Ideally you don’t want to be in a situation where building and testing your project consumes a large amount of cpu time or memory. CI is focused on rapid iteration so the day-to-day tests you use in development should support this with short run times and modest data sizes. Most CI systems support scheduling jobs to run at regular intervals. Consider pulling out your most computationally intensive tests to run once a week rather than every time you push a commit.

Now lets assume the advice above is impossible or too onerous to implement. If you’re considering a hosted CI back-end be careful to check the specs on the runners provided and the usage restrictions that are applied. Whilst total usage is often not capped for open-source projects there can be limits on the number of simultaneous jobs that can run. Watch out for individual job time limits as well as these can vary considerably between providers. If you can’t find a hosted option that meets your requirements you’re stuck in the territory of providing your own runners which can be configured to run workloads of any size or length you like.


We’re pretty much talking about GPUs here. This is a tricky one, at present there are no services we’re aware of (paid or free) that include GPUs on their hosted runners.

Providing your own hardware as an additional runner is the most obvious option. It is also, in principle, possible to have the CI system spin up GPU resources via a cloud provider (e.g. using something like GitHub Actions for Azure). With cloud pricing this can be done for pennies per run… if you can work out a charging model your institution is happy with.

Specialist Dependencies/Operating Systems

Research software can have complex dependencies (including other pieces of research software) or rely on restrictively licensed products such as the Intel compiler suite or Red Hat.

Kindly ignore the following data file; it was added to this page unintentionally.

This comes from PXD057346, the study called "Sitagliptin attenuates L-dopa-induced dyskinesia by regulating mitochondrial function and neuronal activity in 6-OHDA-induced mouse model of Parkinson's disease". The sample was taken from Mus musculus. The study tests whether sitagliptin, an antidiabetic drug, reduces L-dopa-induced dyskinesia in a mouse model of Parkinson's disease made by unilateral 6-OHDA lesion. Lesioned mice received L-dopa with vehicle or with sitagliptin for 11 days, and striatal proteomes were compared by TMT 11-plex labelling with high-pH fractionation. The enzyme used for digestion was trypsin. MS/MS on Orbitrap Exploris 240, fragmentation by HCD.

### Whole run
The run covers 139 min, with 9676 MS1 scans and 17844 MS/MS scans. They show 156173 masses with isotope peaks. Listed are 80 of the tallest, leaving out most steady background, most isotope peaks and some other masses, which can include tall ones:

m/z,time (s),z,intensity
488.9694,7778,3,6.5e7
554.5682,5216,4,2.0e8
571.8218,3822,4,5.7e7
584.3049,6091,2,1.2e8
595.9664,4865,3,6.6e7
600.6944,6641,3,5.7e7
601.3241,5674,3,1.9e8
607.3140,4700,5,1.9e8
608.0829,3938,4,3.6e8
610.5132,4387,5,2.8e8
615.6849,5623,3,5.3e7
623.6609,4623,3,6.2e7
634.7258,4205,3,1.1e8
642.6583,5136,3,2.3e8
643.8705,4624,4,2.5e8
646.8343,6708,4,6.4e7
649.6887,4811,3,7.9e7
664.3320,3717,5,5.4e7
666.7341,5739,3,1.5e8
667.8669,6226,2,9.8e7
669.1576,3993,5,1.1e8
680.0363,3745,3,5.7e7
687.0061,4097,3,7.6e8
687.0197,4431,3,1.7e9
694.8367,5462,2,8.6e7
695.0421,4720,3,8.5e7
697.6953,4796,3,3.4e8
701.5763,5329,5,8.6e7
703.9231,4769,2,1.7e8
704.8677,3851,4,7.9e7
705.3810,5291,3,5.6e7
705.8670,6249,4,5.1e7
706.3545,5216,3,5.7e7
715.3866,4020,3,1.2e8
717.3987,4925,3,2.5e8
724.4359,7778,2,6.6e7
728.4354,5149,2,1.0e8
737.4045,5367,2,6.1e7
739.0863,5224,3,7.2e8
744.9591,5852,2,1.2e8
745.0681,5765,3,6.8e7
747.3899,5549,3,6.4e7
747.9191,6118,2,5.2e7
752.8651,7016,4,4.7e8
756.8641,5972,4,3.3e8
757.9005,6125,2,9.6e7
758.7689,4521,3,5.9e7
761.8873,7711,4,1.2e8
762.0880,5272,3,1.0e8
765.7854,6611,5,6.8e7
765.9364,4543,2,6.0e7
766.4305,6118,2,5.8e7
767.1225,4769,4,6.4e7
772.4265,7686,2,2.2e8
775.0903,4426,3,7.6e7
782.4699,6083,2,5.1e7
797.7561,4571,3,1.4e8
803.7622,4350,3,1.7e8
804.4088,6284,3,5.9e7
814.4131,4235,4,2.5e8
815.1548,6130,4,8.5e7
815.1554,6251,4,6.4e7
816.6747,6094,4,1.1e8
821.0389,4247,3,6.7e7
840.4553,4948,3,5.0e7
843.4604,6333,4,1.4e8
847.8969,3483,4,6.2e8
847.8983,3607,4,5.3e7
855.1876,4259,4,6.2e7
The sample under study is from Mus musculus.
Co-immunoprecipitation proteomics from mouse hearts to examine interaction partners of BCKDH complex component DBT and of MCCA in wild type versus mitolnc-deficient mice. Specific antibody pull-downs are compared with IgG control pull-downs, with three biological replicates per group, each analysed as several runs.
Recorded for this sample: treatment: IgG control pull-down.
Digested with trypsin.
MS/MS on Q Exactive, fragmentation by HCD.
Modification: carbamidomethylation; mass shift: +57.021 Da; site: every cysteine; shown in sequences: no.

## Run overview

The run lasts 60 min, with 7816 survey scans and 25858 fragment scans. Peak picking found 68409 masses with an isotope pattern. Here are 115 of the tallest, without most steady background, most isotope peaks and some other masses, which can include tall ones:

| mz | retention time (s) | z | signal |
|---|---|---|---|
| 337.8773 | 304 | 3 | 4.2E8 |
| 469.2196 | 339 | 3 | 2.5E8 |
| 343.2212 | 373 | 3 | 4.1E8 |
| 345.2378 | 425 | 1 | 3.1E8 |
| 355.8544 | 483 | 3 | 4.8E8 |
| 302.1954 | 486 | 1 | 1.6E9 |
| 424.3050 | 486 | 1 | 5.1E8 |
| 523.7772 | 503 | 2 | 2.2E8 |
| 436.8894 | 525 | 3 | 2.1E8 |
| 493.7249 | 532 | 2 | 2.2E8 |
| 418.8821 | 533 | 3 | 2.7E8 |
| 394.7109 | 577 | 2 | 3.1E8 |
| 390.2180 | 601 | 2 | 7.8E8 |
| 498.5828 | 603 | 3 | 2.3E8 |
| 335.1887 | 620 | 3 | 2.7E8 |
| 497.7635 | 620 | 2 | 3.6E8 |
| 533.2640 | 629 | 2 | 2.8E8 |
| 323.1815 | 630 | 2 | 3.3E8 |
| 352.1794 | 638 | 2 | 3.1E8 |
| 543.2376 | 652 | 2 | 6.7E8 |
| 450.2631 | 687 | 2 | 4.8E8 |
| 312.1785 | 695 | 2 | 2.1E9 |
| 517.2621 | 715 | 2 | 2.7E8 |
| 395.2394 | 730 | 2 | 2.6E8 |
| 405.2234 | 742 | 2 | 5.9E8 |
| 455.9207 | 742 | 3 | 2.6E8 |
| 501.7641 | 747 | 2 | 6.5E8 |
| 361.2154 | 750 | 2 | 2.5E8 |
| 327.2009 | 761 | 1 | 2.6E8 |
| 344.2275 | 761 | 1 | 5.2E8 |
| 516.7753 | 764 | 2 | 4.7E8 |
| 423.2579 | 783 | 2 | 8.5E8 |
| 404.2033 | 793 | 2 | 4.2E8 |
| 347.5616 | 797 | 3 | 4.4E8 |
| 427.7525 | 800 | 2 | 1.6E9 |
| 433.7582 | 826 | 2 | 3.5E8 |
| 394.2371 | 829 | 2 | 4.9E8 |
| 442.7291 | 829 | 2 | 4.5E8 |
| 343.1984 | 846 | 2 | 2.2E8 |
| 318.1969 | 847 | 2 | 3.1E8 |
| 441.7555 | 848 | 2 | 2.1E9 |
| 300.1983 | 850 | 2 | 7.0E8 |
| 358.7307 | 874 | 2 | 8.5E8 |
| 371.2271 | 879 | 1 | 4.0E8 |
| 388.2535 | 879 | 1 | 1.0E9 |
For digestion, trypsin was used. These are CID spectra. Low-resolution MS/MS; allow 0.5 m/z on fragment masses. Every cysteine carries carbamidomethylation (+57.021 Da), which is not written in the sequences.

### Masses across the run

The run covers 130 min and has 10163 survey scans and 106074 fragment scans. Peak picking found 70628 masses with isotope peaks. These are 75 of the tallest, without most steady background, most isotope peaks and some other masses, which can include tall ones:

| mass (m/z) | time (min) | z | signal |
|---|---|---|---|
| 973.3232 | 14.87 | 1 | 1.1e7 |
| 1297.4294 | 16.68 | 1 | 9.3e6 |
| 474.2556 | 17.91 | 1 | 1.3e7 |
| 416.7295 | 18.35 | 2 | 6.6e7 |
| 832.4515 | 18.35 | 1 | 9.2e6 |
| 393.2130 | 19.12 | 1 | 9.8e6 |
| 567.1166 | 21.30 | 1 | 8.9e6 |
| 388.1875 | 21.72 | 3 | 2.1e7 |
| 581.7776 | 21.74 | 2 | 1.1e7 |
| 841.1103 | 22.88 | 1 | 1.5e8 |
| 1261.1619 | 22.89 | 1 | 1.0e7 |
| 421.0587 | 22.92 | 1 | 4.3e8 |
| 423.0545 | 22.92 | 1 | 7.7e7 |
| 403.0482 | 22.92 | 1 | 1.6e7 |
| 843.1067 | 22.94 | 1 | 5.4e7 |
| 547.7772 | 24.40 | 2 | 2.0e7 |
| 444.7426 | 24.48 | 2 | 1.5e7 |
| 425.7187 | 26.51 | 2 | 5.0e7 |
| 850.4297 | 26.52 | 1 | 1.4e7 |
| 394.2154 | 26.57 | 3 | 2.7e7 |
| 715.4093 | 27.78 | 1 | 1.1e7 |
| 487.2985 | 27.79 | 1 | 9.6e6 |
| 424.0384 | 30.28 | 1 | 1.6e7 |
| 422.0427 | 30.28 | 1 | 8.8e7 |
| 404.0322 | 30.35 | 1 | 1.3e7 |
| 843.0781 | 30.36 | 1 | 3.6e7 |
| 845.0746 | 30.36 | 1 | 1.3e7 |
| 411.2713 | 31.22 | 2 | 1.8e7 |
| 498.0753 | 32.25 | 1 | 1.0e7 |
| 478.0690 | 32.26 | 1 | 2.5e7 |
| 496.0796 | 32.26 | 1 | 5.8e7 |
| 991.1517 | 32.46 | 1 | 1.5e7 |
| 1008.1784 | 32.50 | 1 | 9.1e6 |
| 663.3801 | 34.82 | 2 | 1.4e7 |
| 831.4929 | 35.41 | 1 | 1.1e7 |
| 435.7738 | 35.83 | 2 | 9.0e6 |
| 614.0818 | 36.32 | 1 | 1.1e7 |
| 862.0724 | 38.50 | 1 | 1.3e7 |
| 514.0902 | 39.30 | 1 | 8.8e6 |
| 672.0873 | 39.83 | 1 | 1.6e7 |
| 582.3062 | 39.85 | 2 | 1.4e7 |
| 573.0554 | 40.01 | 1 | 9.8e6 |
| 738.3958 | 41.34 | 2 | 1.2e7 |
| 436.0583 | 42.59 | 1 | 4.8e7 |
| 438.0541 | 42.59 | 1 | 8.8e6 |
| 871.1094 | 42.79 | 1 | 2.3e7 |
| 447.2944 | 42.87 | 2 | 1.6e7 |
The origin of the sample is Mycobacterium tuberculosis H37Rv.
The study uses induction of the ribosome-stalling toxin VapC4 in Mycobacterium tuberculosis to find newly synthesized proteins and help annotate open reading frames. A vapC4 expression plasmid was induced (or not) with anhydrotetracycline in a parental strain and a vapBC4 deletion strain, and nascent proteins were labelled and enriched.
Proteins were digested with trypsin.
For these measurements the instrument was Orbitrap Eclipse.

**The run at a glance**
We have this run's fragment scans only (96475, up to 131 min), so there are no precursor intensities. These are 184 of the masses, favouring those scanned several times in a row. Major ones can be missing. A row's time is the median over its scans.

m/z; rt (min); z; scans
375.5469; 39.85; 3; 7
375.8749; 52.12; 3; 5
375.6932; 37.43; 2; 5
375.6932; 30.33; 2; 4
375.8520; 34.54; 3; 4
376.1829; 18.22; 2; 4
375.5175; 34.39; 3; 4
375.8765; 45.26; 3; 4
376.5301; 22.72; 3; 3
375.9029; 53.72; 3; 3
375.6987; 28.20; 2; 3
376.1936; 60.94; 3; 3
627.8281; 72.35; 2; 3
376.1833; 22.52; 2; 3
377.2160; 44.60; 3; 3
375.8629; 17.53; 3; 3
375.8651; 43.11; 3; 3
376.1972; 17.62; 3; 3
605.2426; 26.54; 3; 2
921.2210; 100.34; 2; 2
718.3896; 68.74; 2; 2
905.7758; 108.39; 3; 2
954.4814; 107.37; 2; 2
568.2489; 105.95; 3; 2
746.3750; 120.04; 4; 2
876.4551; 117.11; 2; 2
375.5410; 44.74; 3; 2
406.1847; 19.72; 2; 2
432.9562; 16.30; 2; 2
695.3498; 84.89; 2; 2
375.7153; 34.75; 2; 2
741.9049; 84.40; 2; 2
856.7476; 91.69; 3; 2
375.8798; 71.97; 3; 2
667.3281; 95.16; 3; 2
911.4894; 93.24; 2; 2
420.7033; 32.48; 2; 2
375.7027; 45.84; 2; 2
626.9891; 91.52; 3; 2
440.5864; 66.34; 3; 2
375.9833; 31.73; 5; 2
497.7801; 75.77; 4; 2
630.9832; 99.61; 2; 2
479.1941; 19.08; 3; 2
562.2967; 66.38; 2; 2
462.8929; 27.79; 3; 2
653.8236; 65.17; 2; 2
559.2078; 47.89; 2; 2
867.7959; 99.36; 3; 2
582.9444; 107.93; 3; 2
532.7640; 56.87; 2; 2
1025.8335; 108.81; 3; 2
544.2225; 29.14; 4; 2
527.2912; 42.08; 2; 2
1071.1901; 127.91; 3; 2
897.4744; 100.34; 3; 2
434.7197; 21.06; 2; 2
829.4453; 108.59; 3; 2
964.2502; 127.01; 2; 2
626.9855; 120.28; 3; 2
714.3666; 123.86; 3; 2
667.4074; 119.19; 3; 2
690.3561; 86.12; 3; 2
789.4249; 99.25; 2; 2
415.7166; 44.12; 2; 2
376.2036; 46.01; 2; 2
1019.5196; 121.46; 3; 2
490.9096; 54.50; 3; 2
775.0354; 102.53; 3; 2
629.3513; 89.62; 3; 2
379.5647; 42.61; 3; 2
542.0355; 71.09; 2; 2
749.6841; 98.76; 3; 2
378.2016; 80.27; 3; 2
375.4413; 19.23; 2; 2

My software has complex, but installable dependencies

The most obvious solution in this case is to provide a local runner where you have set up all of the dependencies correctly. This problem can also be worked around for hosted back-ends by use of Docker. You can prepare a Docker image that contains all of the required dependencies which is then used to run your CI jobs. Each job will have to download the image from a publicly accessible source e.g. DockerHub instead of having to build and install dependencies each time. Watch out for the size of the image though or each job may have to spend a considerable amount of time downloading it. Some hosted back-ends provide caching for images to avoid having to download it each time.

My software depends on a licensed product

Generally the issue with this is that any runner executing a job will need to be able to talk to a license server that is not available outside of your institution’s network. This can be a real challenge for hosted back-ends, it may be worth discussing with your local ICT if a VPN or SSH tunnel solution can be concocted. Otherwise, with the exception of the below suggestions, your only option is to self-host one or more runners for this purpose.

In a few cases there might be workarounds you can use to avoid self-hosting:

Multi-node Testing

This primarily applies to MPI capable HPC codes that expect to routinely run across multiple compute nodes. Similar to using accelerators, we’re not aware of any hosted services that support this.

Using Anvil (if your project is eligible) is one way to avoid self-hosting runners for this. To run on an institutional HPC environment there are various plugins available for Jenkins that integrate with HPC schedulers (available for SGE, LSF and PBS).

Multiple Operating Systems

Typically this makes a strong case for using a hosted back-end and may strongly determine which front-end you go with. The issues with self-hosting tend to be compounded when dealing with multiple different operating systems. Macs in particular can be tricky and require dedicated hardware. Many CI services are now offering hosted Linux, Windows and Mac runners however. Whilst typically only one Linux distribution will be available others can be readily used via Docker.

Community Examples

To gain some insight into commonly used approaches we maintain a list of examples. Feel free to add details of your own software.

Case Studies

Finally there are a couple of case studies for projects that have gone in different directions when setting up their CI. We try to examine the different challenges faced by each project and why they made different choices.

Case Studies